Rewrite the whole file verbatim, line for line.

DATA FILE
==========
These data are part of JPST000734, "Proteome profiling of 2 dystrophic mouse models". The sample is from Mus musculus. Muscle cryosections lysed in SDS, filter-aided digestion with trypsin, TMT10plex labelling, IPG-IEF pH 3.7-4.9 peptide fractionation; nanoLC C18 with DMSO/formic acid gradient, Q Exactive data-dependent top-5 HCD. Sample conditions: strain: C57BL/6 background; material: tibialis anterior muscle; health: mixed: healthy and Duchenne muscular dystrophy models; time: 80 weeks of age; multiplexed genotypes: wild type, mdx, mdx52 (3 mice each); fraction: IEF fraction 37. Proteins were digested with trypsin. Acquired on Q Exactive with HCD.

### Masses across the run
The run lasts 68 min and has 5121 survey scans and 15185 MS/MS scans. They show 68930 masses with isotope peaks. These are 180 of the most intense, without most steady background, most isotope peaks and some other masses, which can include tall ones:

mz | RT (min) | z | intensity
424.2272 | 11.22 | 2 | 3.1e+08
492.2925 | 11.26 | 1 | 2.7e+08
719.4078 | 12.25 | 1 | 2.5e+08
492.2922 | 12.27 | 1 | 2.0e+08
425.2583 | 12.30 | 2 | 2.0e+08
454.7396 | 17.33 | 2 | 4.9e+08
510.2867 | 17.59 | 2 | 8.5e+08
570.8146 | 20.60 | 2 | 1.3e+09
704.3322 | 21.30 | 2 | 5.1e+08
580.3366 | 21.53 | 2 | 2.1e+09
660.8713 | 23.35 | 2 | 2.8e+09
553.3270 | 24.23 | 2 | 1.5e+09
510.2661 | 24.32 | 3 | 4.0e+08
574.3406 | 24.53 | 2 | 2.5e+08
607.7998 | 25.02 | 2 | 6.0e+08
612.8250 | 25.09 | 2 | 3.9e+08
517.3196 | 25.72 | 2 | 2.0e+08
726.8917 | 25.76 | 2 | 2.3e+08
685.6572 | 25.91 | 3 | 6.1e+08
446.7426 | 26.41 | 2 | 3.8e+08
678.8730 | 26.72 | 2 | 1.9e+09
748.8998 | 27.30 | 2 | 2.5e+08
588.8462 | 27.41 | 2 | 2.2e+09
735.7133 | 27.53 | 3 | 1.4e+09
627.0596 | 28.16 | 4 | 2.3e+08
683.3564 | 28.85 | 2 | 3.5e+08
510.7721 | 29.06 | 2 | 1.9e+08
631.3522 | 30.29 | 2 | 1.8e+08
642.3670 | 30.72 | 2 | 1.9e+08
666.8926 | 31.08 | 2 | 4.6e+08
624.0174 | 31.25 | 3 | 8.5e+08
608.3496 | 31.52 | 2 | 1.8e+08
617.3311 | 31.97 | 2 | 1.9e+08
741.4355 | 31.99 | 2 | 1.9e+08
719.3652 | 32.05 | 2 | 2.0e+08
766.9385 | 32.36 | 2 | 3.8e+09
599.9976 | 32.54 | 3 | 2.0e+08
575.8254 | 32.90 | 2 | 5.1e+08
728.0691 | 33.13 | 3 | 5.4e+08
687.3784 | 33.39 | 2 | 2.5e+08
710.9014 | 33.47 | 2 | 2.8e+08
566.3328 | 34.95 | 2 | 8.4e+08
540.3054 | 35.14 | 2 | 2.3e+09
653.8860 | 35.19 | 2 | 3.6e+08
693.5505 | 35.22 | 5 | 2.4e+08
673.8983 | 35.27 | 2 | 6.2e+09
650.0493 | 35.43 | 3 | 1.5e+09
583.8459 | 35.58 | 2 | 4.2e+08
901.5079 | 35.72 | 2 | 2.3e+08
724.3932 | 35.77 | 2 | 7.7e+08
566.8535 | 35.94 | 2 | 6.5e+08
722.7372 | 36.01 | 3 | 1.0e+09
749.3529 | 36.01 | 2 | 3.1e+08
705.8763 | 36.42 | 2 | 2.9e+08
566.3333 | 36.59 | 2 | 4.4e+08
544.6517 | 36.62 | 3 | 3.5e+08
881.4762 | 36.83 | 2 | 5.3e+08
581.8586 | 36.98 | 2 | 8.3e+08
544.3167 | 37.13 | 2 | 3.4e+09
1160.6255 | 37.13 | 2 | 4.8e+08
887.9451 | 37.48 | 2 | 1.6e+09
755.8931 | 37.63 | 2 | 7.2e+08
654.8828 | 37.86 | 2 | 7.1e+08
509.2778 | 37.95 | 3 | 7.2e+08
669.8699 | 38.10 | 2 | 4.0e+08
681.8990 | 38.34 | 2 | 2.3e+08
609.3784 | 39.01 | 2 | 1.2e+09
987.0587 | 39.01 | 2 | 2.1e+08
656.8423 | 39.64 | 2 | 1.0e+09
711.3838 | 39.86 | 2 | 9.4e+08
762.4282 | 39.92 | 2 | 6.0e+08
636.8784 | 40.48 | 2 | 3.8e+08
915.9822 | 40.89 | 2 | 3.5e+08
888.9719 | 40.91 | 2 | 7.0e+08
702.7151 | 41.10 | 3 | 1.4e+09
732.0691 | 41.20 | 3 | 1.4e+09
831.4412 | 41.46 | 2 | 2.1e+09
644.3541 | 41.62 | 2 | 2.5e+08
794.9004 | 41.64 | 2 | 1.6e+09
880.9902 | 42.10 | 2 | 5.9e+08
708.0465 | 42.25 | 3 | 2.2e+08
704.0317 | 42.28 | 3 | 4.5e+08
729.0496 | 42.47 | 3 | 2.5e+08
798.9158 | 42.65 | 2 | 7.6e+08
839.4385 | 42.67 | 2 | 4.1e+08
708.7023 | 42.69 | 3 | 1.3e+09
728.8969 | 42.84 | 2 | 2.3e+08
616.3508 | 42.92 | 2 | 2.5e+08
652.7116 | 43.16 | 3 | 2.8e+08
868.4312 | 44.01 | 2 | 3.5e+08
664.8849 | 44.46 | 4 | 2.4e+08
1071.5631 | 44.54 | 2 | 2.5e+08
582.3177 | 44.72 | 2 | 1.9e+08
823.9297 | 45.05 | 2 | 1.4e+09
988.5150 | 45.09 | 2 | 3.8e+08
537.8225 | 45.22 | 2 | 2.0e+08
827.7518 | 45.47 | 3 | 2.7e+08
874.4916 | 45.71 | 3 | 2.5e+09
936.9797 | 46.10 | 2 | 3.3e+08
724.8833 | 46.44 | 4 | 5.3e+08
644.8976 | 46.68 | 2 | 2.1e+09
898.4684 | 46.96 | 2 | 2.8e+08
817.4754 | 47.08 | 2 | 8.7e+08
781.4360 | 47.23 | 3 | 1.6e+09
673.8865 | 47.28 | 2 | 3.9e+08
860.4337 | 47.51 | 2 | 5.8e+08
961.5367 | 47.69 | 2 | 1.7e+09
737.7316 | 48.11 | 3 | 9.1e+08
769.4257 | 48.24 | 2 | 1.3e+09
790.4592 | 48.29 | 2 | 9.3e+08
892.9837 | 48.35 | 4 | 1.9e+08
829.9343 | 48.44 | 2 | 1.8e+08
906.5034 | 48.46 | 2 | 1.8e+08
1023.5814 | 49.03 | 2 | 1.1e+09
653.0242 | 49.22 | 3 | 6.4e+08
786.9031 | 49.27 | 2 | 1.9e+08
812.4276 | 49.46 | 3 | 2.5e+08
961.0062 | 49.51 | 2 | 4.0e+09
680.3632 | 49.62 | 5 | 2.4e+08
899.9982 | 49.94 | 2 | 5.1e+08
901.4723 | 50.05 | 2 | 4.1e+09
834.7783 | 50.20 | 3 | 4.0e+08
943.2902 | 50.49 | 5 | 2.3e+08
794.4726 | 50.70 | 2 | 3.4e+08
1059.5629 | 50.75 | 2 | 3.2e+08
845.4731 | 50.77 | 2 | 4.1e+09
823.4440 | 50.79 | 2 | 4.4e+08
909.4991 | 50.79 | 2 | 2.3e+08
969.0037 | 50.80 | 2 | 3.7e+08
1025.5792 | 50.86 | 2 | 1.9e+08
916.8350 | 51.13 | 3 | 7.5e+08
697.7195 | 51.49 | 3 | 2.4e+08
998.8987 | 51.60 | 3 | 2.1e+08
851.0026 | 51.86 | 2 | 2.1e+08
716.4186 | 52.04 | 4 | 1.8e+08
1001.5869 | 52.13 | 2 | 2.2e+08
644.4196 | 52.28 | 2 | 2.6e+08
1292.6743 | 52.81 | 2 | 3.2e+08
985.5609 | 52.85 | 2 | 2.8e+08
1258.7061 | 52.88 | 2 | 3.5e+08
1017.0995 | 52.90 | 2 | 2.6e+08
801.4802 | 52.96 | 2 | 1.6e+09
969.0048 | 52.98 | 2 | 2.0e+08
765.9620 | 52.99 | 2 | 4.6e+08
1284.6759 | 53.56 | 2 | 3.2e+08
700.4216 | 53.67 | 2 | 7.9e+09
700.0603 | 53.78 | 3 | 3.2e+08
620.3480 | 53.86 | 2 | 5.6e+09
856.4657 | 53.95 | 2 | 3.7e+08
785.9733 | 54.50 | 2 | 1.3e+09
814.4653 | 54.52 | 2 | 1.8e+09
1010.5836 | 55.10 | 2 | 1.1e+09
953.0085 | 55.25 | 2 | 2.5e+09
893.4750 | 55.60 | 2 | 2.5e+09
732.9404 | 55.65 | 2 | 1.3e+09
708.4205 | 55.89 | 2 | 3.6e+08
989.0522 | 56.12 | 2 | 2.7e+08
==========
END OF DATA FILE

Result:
These data are part of JPST000734, "Proteome profiling of 2 dystrophic mouse models". The sample is from Mus musculus. Muscle cryosections lysed in SDS, filter-aided digestion with trypsin, TMT10plex labelling, IPG-IEF pH 3.7-4.9 peptide fractionation; nanoLC C18 with DMSO/formic acid gradient, Q Exactive data-dependent top-5 HCD. Sample conditions: strain: C57BL/6 background; material: tibialis anterior muscle; health: mixed: healthy and Duchenne muscular dystrophy models; time: 80 weeks of age; multiplexed genotypes: wild type, mdx, mdx52 (3 mice each); fraction: IEF fraction 37. Proteins were digested with trypsin. Acquired on Q Exactive with HCD.

### Masses across the run
The run lasts 68 min and has 5121 survey scans and 15185 MS/MS scans. They show 68930 masses with isotope peaks. These are 180 of the most intense, without most steady background, most isotope peaks and some other masses, which can include tall ones:

mz | RT (min) | z | intensity
424.2272 | 11.22 | 2 | 3.1e+08
492.2925 | 11.26 | 1 | 2.7e+08
719.4078 | 12.25 | 1 | 2.5e+08
492.2922 | 12.27 | 1 | 2.0e+08
425.2583 | 12.30 | 2 | 2.0e+08
454.7396 | 17.33 | 2 | 4.9e+08
510.2867 | 17.59 | 2 | 8.5e+08
570.8146 | 20.60 | 2 | 1.3e+09
704.3322 | 21.30 | 2 | 5.1e+08
580.3366 | 21.53 | 2 | 2.1e+09
660.8713 | 23.35 | 2 | 2.8e+09
553.3270 | 24.23 | 2 | 1.5e+09
510.2661 | 24.32 | 3 | 4.0e+08
574.3406 | 24.53 | 2 | 2.5e+08
607.7998 | 25.02 | 2 | 6.0e+08
612.8250 | 25.09 | 2 | 3.9e+08
517.3196 | 25.72 | 2 | 2.0e+08
726.8917 | 25.76 | 2 | 2.3e+08
685.6572 | 25.91 | 3 | 6.1e+08
446.7426 | 26.41 | 2 | 3.8e+08
678.8730 | 26.72 | 2 | 1.9e+09
748.8998 | 27.30 | 2 | 2.5e+08
588.8462 | 27.41 | 2 | 2.2e+09
735.7133 | 27.53 | 3 | 1.4e+09
627.0596 | 28.16 | 4 | 2.3e+08
683.3564 | 28.85 | 2 | 3.5e+08
510.7721 | 29.06 | 2 | 1.9e+08
631.3522 | 30.29 | 2 | 1.8e+08
642.3670 | 30.72 | 2 | 1.9e+08
666.8926 | 31.08 | 2 | 4.6e+08
624.0174 | 31.25 | 3 | 8.5e+08
608.3496 | 31.52 | 2 | 1.8e+08
617.3311 | 31.97 | 2 | 1.9e+08
741.4355 | 31.99 | 2 | 1.9e+08
719.3652 | 32.05 | 2 | 2.0e+08
766.9385 | 32.36 | 2 | 3.8e+09
599.9976 | 32.54 | 3 | 2.0e+08
575.8254 | 32.90 | 2 | 5.1e+08
728.0691 | 33.13 | 3 | 5.4e+08
687.3784 | 33.39 | 2 | 2.5e+08
710.9014 | 33.47 | 2 | 2.8e+08
566.3328 | 34.95 | 2 | 8.4e+08
540.3054 | 35.14 | 2 | 2.3e+09
653.8860 | 35.19 | 2 | 3.6e+08
693.5505 | 35.22 | 5 | 2.4e+08
673.8983 | 35.27 | 2 | 6.2e+09
650.0493 | 35.43 | 3 | 1.5e+09
583.8459 | 35.58 | 2 | 4.2e+08
901.5079 | 35.72 | 2 | 2.3e+08
724.3932 | 35.77 | 2 | 7.7e+08
566.8535 | 35.94 | 2 | 6.5e+08
722.7372 | 36.01 | 3 | 1.0e+09
749.3529 | 36.01 | 2 | 3.1e+08
705.8763 | 36.42 | 2 | 2.9e+08
566.3333 | 36.59 | 2 | 4.4e+08
544.6517 | 36.62 | 3 | 3.5e+08
881.4762 | 36.83 | 2 | 5.3e+08
581.8586 | 36.98 | 2 | 8.3e+08
544.3167 | 37.13 | 2 | 3.4e+09
1160.6255 | 37.13 | 2 | 4.8e+08
887.9451 | 37.48 | 2 | 1.6e+09
755.8931 | 37.63 | 2 | 7.2e+08
654.8828 | 37.86 | 2 | 7.1e+08
509.2778 | 37.95 | 3 | 7.2e+08
669.8699 | 38.10 | 2 | 4.0e+08
681.8990 | 38.34 | 2 | 2.3e+08
609.3784 | 39.01 | 2 | 1.2e+09
987.0587 | 39.01 | 2 | 2.1e+08
656.8423 | 39.64 | 2 | 1.0e+09
711.3838 | 39.86 | 2 | 9.4e+08
762.4282 | 39.92 | 2 | 6.0e+08
636.8784 | 40.48 | 2 | 3.8e+08
915.9822 | 40.89 | 2 | 3.5e+08
888.9719 | 40.91 | 2 | 7.0e+08
702.7151 | 41.10 | 3 | 1.4e+09
732.0691 | 41.20 | 3 | 1.4e+09
831.4412 | 41.46 | 2 | 2.1e+09
644.3541 | 41.62 | 2 | 2.5e+08
794.9004 | 41.64 | 2 | 1.6e+09
880.9902 | 42.10 | 2 | 5.9e+08
708.0465 | 42.25 | 3 | 2.2e+08
704.0317 | 42.28 | 3 | 4.5e+08
729.0496 | 42.47 | 3 | 2.5e+08
798.9158 | 42.65 | 2 | 7.6e+08
839.4385 | 42.67 | 2 | 4.1e+08
708.7023 | 42.69 | 3 | 1.3e+09
728.8969 | 42.84 | 2 | 2.3e+08
616.3508 | 42.92 | 2 | 2.5e+08
652.7116 | 43.16 | 3 | 2.8e+08
868.4312 | 44.01 | 2 | 3.5e+08
664.8849 | 44.46 | 4 | 2.4e+08
1071.5631 | 44.54 | 2 | 2.5e+08
582.3177 | 44.72 | 2 | 1.9e+08
823.9297 | 45.05 | 2 | 1.4e+09
988.5150 | 45.09 | 2 | 3.8e+08
537.8225 | 45.22 | 2 | 2.0e+08
827.7518 | 45.47 | 3 | 2.7e+08
874.4916 | 45.71 | 3 | 2.5e+09
936.9797 | 46.10 | 2 | 3.3e+08
724.8833 | 46.44 | 4 | 5.3e+08
644.8976 | 46.68 | 2 | 2.1e+09
898.4684 | 46.96 | 2 | 2.8e+08
817.4754 | 47.08 | 2 | 8.7e+08
781.4360 | 47.23 | 3 | 1.6e+09
673.8865 | 47.28 | 2 | 3.9e+08
860.4337 | 47.51 | 2 | 5.8e+08
961.5367 | 47.69 | 2 | 1.7e+09
737.7316 | 48.11 | 3 | 9.1e+08
769.4257 | 48.24 | 2 | 1.3e+09
790.4592 | 48.29 | 2 | 9.3e+08
892.9837 | 48.35 | 4 | 1.9e+08
829.9343 | 48.44 | 2 | 1.8e+08
906.5034 | 48.46 | 2 | 1.8e+08
1023.5814 | 49.03 | 2 | 1.1e+09
653.0242 | 49.22 | 3 | 6.4e+08
786.9031 | 49.27 | 2 | 1.9e+08
812.4276 | 49.46 | 3 | 2.5e+08
961.0062 | 49.51 | 2 | 4.0e+09
680.3632 | 49.62 | 5 | 2.4e+08
899.9982 | 49.94 | 2 | 5.1e+08
901.4723 | 50.05 | 2 | 4.1e+09
834.7783 | 50.20 | 3 | 4.0e+08
943.2902 | 50.49 | 5 | 2.3e+08
794.4726 | 50.70 | 2 | 3.4e+08
1059.5629 | 50.75 | 2 | 3.2e+08
845.4731 | 50.77 | 2 | 4.1e+09
823.4440 | 50.79 | 2 | 4.4e+08
909.4991 | 50.79 | 2 | 2.3e+08
969.0037 | 50.80 | 2 | 3.7e+08
1025.5792 | 50.86 | 2 | 1.9e+08
916.8350 | 51.13 | 3 | 7.5e+08
697.7195 | 51.49 | 3 | 2.4e+08
998.8987 | 51.60 | 3 | 2.1e+08
851.0026 | 51.86 | 2 | 2.1e+08
716.4186 | 52.04 | 4 | 1.8e+08
1001.5869 | 52.13 | 2 | 2.2e+08
644.4196 | 52.28 | 2 | 2.6e+08
1292.6743 | 52.81 | 2 | 3.2e+08
985.5609 | 52.85 | 2 | 2.8e+08
1258.7061 | 52.88 | 2 | 3.5e+08
1017.0995 | 52.90 | 2 | 2.6e+08
801.4802 | 52.96 | 2 | 1.6e+09
969.0048 | 52.98 | 2 | 2.0e+08
765.9620 | 52.99 | 2 | 4.6e+08
1284.6759 | 53.56 | 2 | 3.2e+08
700.4216 | 53.67 | 2 | 7.9e+09
700.0603 | 53.78 | 3 | 3.2e+08
620.3480 | 53.86 | 2 | 5.6e+09
856.4657 | 53.95 | 2 | 3.7e+08
785.9733 | 54.50 | 2 | 1.3e+09
814.4653 | 54.52 | 2 | 1.8e+09
1010.5836 | 55.10 | 2 | 1.1e+09
953.0085 | 55.25 | 2 | 2.5e+09
893.4750 | 55.60 | 2 | 2.5e+09
732.9404 | 55.65 | 2 | 1.3e+09
708.4205 | 55.89 | 2 | 3.6e+08
989.0522 | 56.12 | 2 | 2.7e+08